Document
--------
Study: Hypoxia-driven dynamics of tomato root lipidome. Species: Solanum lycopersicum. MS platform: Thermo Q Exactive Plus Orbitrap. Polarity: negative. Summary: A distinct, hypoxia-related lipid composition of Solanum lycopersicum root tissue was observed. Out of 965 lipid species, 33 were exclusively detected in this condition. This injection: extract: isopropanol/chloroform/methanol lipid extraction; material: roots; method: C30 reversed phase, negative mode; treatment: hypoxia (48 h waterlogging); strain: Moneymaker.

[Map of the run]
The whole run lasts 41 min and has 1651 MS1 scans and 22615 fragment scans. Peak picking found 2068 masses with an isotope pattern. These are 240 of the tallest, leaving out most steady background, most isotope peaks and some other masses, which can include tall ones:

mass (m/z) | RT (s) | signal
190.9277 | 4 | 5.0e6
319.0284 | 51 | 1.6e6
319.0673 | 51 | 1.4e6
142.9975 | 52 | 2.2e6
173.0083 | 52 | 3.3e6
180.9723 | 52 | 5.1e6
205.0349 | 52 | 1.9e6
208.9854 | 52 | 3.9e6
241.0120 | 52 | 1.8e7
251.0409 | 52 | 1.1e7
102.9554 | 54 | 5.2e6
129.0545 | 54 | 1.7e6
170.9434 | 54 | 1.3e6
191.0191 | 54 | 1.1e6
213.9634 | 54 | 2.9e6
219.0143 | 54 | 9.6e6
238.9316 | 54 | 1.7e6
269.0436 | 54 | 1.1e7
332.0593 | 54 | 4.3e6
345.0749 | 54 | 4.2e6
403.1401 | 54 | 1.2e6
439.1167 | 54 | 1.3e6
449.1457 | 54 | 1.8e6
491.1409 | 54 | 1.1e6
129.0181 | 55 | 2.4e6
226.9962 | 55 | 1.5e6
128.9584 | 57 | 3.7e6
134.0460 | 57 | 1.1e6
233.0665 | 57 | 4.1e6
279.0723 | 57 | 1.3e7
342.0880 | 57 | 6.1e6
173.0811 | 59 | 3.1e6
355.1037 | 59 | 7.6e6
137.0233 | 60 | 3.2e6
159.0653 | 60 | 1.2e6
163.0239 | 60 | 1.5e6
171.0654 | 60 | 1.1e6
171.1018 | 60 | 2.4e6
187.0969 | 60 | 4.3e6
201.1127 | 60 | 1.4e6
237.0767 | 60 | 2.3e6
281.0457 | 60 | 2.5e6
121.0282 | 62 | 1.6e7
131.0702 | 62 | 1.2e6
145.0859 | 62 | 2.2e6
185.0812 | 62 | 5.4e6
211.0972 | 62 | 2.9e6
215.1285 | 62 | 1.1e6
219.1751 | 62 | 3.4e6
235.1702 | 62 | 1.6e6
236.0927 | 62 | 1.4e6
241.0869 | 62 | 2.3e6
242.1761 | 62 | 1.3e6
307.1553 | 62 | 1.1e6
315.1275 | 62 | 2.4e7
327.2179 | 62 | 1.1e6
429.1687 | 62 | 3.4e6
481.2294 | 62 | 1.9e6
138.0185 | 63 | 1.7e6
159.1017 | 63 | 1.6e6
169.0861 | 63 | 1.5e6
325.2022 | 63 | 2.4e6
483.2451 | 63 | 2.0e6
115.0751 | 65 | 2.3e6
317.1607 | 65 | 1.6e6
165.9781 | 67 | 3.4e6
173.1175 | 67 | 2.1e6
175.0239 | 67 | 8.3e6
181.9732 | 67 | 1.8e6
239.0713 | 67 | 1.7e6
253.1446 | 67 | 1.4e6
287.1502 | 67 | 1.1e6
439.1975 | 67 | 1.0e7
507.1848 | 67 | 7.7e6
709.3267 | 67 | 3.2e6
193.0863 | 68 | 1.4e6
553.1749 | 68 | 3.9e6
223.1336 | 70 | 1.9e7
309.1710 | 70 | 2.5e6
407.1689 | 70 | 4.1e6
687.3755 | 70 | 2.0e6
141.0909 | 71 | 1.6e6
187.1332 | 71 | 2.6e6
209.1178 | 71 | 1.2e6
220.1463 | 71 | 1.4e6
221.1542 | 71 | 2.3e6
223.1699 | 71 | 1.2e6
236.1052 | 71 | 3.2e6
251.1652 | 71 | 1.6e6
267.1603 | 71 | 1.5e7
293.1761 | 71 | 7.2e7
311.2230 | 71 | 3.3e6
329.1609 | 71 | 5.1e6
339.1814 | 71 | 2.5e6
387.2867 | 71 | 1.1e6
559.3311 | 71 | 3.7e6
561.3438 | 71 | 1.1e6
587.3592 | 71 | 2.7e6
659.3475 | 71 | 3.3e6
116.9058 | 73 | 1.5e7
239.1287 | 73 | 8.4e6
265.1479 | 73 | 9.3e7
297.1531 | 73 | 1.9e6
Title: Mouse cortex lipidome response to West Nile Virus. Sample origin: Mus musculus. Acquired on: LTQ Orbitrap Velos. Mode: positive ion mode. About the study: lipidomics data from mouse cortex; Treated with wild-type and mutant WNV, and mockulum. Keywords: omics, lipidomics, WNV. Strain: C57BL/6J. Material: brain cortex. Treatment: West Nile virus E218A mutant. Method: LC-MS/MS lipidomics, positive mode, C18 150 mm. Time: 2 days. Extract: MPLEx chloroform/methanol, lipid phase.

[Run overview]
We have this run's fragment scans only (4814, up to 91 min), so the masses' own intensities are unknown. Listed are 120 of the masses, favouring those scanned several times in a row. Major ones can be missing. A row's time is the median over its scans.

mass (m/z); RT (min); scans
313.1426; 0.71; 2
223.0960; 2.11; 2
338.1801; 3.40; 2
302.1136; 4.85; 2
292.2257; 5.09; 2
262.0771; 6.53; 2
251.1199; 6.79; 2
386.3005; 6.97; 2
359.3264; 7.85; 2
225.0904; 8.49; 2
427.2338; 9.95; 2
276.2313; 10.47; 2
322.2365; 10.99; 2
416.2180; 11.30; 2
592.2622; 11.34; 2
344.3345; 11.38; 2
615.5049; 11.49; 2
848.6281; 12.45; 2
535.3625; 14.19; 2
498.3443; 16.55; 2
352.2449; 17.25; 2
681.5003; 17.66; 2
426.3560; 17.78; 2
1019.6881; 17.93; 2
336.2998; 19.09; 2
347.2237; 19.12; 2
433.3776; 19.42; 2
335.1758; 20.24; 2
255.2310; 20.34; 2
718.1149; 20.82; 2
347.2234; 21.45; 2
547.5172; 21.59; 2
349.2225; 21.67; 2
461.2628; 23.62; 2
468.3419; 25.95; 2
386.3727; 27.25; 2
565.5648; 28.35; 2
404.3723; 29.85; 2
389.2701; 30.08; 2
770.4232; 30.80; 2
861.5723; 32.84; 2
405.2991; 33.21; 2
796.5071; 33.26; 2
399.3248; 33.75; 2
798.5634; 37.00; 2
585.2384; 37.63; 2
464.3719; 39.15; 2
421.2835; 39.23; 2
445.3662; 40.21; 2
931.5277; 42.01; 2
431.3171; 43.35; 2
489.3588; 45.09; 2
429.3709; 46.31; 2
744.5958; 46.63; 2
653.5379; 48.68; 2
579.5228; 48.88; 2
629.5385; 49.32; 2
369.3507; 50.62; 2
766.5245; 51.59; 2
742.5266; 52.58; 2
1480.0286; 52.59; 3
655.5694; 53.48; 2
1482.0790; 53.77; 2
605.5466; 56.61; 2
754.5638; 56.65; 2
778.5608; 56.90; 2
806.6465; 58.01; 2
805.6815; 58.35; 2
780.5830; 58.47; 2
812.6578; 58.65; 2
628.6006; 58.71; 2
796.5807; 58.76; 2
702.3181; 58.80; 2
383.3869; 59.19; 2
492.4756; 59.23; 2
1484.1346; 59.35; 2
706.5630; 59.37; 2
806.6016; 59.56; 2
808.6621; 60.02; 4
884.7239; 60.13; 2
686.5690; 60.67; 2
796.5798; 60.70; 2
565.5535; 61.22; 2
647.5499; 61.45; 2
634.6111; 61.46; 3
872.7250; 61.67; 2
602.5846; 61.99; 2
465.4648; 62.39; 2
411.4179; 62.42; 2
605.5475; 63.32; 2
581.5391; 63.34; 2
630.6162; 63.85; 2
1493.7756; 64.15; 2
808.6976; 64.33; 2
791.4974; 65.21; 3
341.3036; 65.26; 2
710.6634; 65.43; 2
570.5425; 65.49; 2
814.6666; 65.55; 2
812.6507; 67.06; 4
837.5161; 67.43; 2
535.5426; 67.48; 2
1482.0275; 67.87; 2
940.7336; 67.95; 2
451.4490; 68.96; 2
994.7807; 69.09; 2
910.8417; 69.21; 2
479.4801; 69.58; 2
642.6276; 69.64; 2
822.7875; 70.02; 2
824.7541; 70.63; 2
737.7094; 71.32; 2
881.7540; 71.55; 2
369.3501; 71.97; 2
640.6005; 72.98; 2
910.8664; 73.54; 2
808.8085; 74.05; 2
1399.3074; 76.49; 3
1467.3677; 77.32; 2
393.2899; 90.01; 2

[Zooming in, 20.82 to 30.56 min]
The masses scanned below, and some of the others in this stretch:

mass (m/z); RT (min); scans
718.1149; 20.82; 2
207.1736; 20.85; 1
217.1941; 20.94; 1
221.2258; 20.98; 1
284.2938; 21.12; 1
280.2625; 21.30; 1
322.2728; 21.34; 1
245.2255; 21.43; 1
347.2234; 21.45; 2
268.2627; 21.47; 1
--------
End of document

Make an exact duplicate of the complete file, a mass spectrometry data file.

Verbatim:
Study: Hypoxia-driven dynamics of tomato root lipidome. Species: Solanum lycopersicum. MS platform: Thermo Q Exactive Plus Orbitrap. Polarity: negative. Summary: A distinct, hypoxia-related lipid composition of Solanum lycopersicum root tissue was observed. Out of 965 lipid species, 33 were exclusively detected in this condition. This injection: extract: isopropanol/chloroform/methanol lipid extraction; material: roots; method: C30 reversed phase, negative mode; treatment: hypoxia (48 h waterlogging); strain: Moneymaker.

[Map of the run]
The whole run lasts 41 min and has 1651 MS1 scans and 22615 fragment scans. Peak picking found 2068 masses with an isotope pattern. These are 240 of the tallest, leaving out most steady background, most isotope peaks and some other masses, which can include tall ones:

mass (m/z) | RT (s) | signal
190.9277 | 4 | 5.0e6
319.0284 | 51 | 1.6e6
319.0673 | 51 | 1.4e6
142.9975 | 52 | 2.2e6
173.0083 | 52 | 3.3e6
180.9723 | 52 | 5.1e6
205.0349 | 52 | 1.9e6
208.9854 | 52 | 3.9e6
241.0120 | 52 | 1.8e7
251.0409 | 52 | 1.1e7
102.9554 | 54 | 5.2e6
129.0545 | 54 | 1.7e6
170.9434 | 54 | 1.3e6
191.0191 | 54 | 1.1e6
213.9634 | 54 | 2.9e6
219.0143 | 54 | 9.6e6
238.9316 | 54 | 1.7e6
269.0436 | 54 | 1.1e7
332.0593 | 54 | 4.3e6
345.0749 | 54 | 4.2e6
403.1401 | 54 | 1.2e6
439.1167 | 54 | 1.3e6
449.1457 | 54 | 1.8e6
491.1409 | 54 | 1.1e6
129.0181 | 55 | 2.4e6
226.9962 | 55 | 1.5e6
128.9584 | 57 | 3.7e6
134.0460 | 57 | 1.1e6
233.0665 | 57 | 4.1e6
279.0723 | 57 | 1.3e7
342.0880 | 57 | 6.1e6
173.0811 | 59 | 3.1e6
355.1037 | 59 | 7.6e6
137.0233 | 60 | 3.2e6
159.0653 | 60 | 1.2e6
163.0239 | 60 | 1.5e6
171.0654 | 60 | 1.1e6
171.1018 | 60 | 2.4e6
187.0969 | 60 | 4.3e6
201.1127 | 60 | 1.4e6
237.0767 | 60 | 2.3e6
281.0457 | 60 | 2.5e6
121.0282 | 62 | 1.6e7
131.0702 | 62 | 1.2e6
145.0859 | 62 | 2.2e6
185.0812 | 62 | 5.4e6
211.0972 | 62 | 2.9e6
215.1285 | 62 | 1.1e6
219.1751 | 62 | 3.4e6
235.1702 | 62 | 1.6e6
236.0927 | 62 | 1.4e6
241.0869 | 62 | 2.3e6
242.1761 | 62 | 1.3e6
307.1553 | 62 | 1.1e6
315.1275 | 62 | 2.4e7
327.2179 | 62 | 1.1e6
429.1687 | 62 | 3.4e6
481.2294 | 62 | 1.9e6
138.0185 | 63 | 1.7e6
159.1017 | 63 | 1.6e6
169.0861 | 63 | 1.5e6
325.2022 | 63 | 2.4e6
483.2451 | 63 | 2.0e6
115.0751 | 65 | 2.3e6
317.1607 | 65 | 1.6e6
165.9781 | 67 | 3.4e6
173.1175 | 67 | 2.1e6
175.0239 | 67 | 8.3e6
181.9732 | 67 | 1.8e6
239.0713 | 67 | 1.7e6
253.1446 | 67 | 1.4e6
287.1502 | 67 | 1.1e6
439.1975 | 67 | 1.0e7
507.1848 | 67 | 7.7e6
709.3267 | 67 | 3.2e6
193.0863 | 68 | 1.4e6
553.1749 | 68 | 3.9e6
223.1336 | 70 | 1.9e7
309.1710 | 70 | 2.5e6
407.1689 | 70 | 4.1e6
687.3755 | 70 | 2.0e6
141.0909 | 71 | 1.6e6
187.1332 | 71 | 2.6e6
209.1178 | 71 | 1.2e6
220.1463 | 71 | 1.4e6
221.1542 | 71 | 2.3e6
223.1699 | 71 | 1.2e6
236.1052 | 71 | 3.2e6
251.1652 | 71 | 1.6e6
267.1603 | 71 | 1.5e7
293.1761 | 71 | 7.2e7
311.2230 | 71 | 3.3e6
329.1609 | 71 | 5.1e6
339.1814 | 71 | 2.5e6
387.2867 | 71 | 1.1e6
559.3311 | 71 | 3.7e6
561.3438 | 71 | 1.1e6
587.3592 | 71 | 2.7e6
659.3475 | 71 | 3.3e6
116.9058 | 73 | 1.5e7
239.1287 | 73 | 8.4e6
265.1479 | 73 | 9.3e7
297.1531 | 73 | 1.9e6
Title: Mouse cortex lipidome response to West Nile Virus. Sample origin: Mus musculus. Acquired on: LTQ Orbitrap Velos. Mode: positive ion mode. About the study: lipidomics data from mouse cortex; Treated with wild-type and mutant WNV, and mockulum. Keywords: omics, lipidomics, WNV. Strain: C57BL/6J. Material: brain cortex. Treatment: West Nile virus E218A mutant. Method: LC-MS/MS lipidomics, positive mode, C18 150 mm. Time: 2 days. Extract: MPLEx chloroform/methanol, lipid phase.

[Run overview]
We have this run's fragment scans only (4814, up to 91 min), so the masses' own intensities are unknown. Listed are 120 of the masses, favouring those scanned several times in a row. Major ones can be missing. A row's time is the median over its scans.

mass (m/z); RT (min); scans
313.1426; 0.71; 2
223.0960; 2.11; 2
338.1801; 3.40; 2
302.1136; 4.85; 2
292.2257; 5.09; 2
262.0771; 6.53; 2
251.1199; 6.79; 2
386.3005; 6.97; 2
359.3264; 7.85; 2
225.0904; 8.49; 2
427.2338; 9.95; 2
276.2313; 10.47; 2
322.2365; 10.99; 2
416.2180; 11.30; 2
592.2622; 11.34; 2
344.3345; 11.38; 2
615.5049; 11.49; 2
848.6281; 12.45; 2
535.3625; 14.19; 2
498.3443; 16.55; 2
352.2449; 17.25; 2
681.5003; 17.66; 2
426.3560; 17.78; 2
1019.6881; 17.93; 2
336.2998; 19.09; 2
347.2237; 19.12; 2
433.3776; 19.42; 2
335.1758; 20.24; 2
255.2310; 20.34; 2
718.1149; 20.82; 2
347.2234; 21.45; 2
547.5172; 21.59; 2
349.2225; 21.67; 2
461.2628; 23.62; 2
468.3419; 25.95; 2
386.3727; 27.25; 2
565.5648; 28.35; 2
404.3723; 29.85; 2
389.2701; 30.08; 2
770.4232; 30.80; 2
861.5723; 32.84; 2
405.2991; 33.21; 2
796.5071; 33.26; 2
399.3248; 33.75; 2
798.5634; 37.00; 2
585.2384; 37.63; 2
464.3719; 39.15; 2
421.2835; 39.23; 2
445.3662; 40.21; 2
931.5277; 42.01; 2
431.3171; 43.35; 2
489.3588; 45.09; 2
429.3709; 46.31; 2
744.5958; 46.63; 2
653.5379; 48.68; 2
579.5228; 48.88; 2
629.5385; 49.32; 2
369.3507; 50.62; 2
766.5245; 51.59; 2
742.5266; 52.58; 2
1480.0286; 52.59; 3
655.5694; 53.48; 2
1482.0790; 53.77; 2
605.5466; 56.61; 2
754.5638; 56.65; 2
778.5608; 56.90; 2
806.6465; 58.01; 2
805.6815; 58.35; 2
780.5830; 58.47; 2
812.6578; 58.65; 2
628.6006; 58.71; 2
796.5807; 58.76; 2
702.3181; 58.80; 2
383.3869; 59.19; 2
492.4756; 59.23; 2
1484.1346; 59.35; 2
706.5630; 59.37; 2
806.6016; 59.56; 2
808.6621; 60.02; 4
884.7239; 60.13; 2
686.5690; 60.67; 2
796.5798; 60.70; 2
565.5535; 61.22; 2
647.5499; 61.45; 2
634.6111; 61.46; 3
872.7250; 61.67; 2
602.5846; 61.99; 2
465.4648; 62.39; 2
411.4179; 62.42; 2
605.5475; 63.32; 2
581.5391; 63.34; 2
630.6162; 63.85; 2
1493.7756; 64.15; 2
808.6976; 64.33; 2
791.4974; 65.21; 3
341.3036; 65.26; 2
710.6634; 65.43; 2
570.5425; 65.49; 2
814.6666; 65.55; 2
812.6507; 67.06; 4
837.5161; 67.43; 2
535.5426; 67.48; 2
1482.0275; 67.87; 2
940.7336; 67.95; 2
451.4490; 68.96; 2
994.7807; 69.09; 2
910.8417; 69.21; 2
479.4801; 69.58; 2
642.6276; 69.64; 2
822.7875; 70.02; 2
824.7541; 70.63; 2
737.7094; 71.32; 2
881.7540; 71.55; 2
369.3501; 71.97; 2
640.6005; 72.98; 2
910.8664; 73.54; 2
808.8085; 74.05; 2
1399.3074; 76.49; 3
1467.3677; 77.32; 2
393.2899; 90.01; 2

[Zooming in, 20.82 to 30.56 min]
The masses scanned below, and some of the others in this stretch:

mass (m/z); RT (min); scans
718.1149; 20.82; 2
207.1736; 20.85; 1
217.1941; 20.94; 1
221.2258; 20.98; 1
284.2938; 21.12; 1
280.2625; 21.30; 1
322.2728; 21.34; 1
245.2255; 21.43; 1
347.2234; 21.45; 2
268.2627; 21.47; 1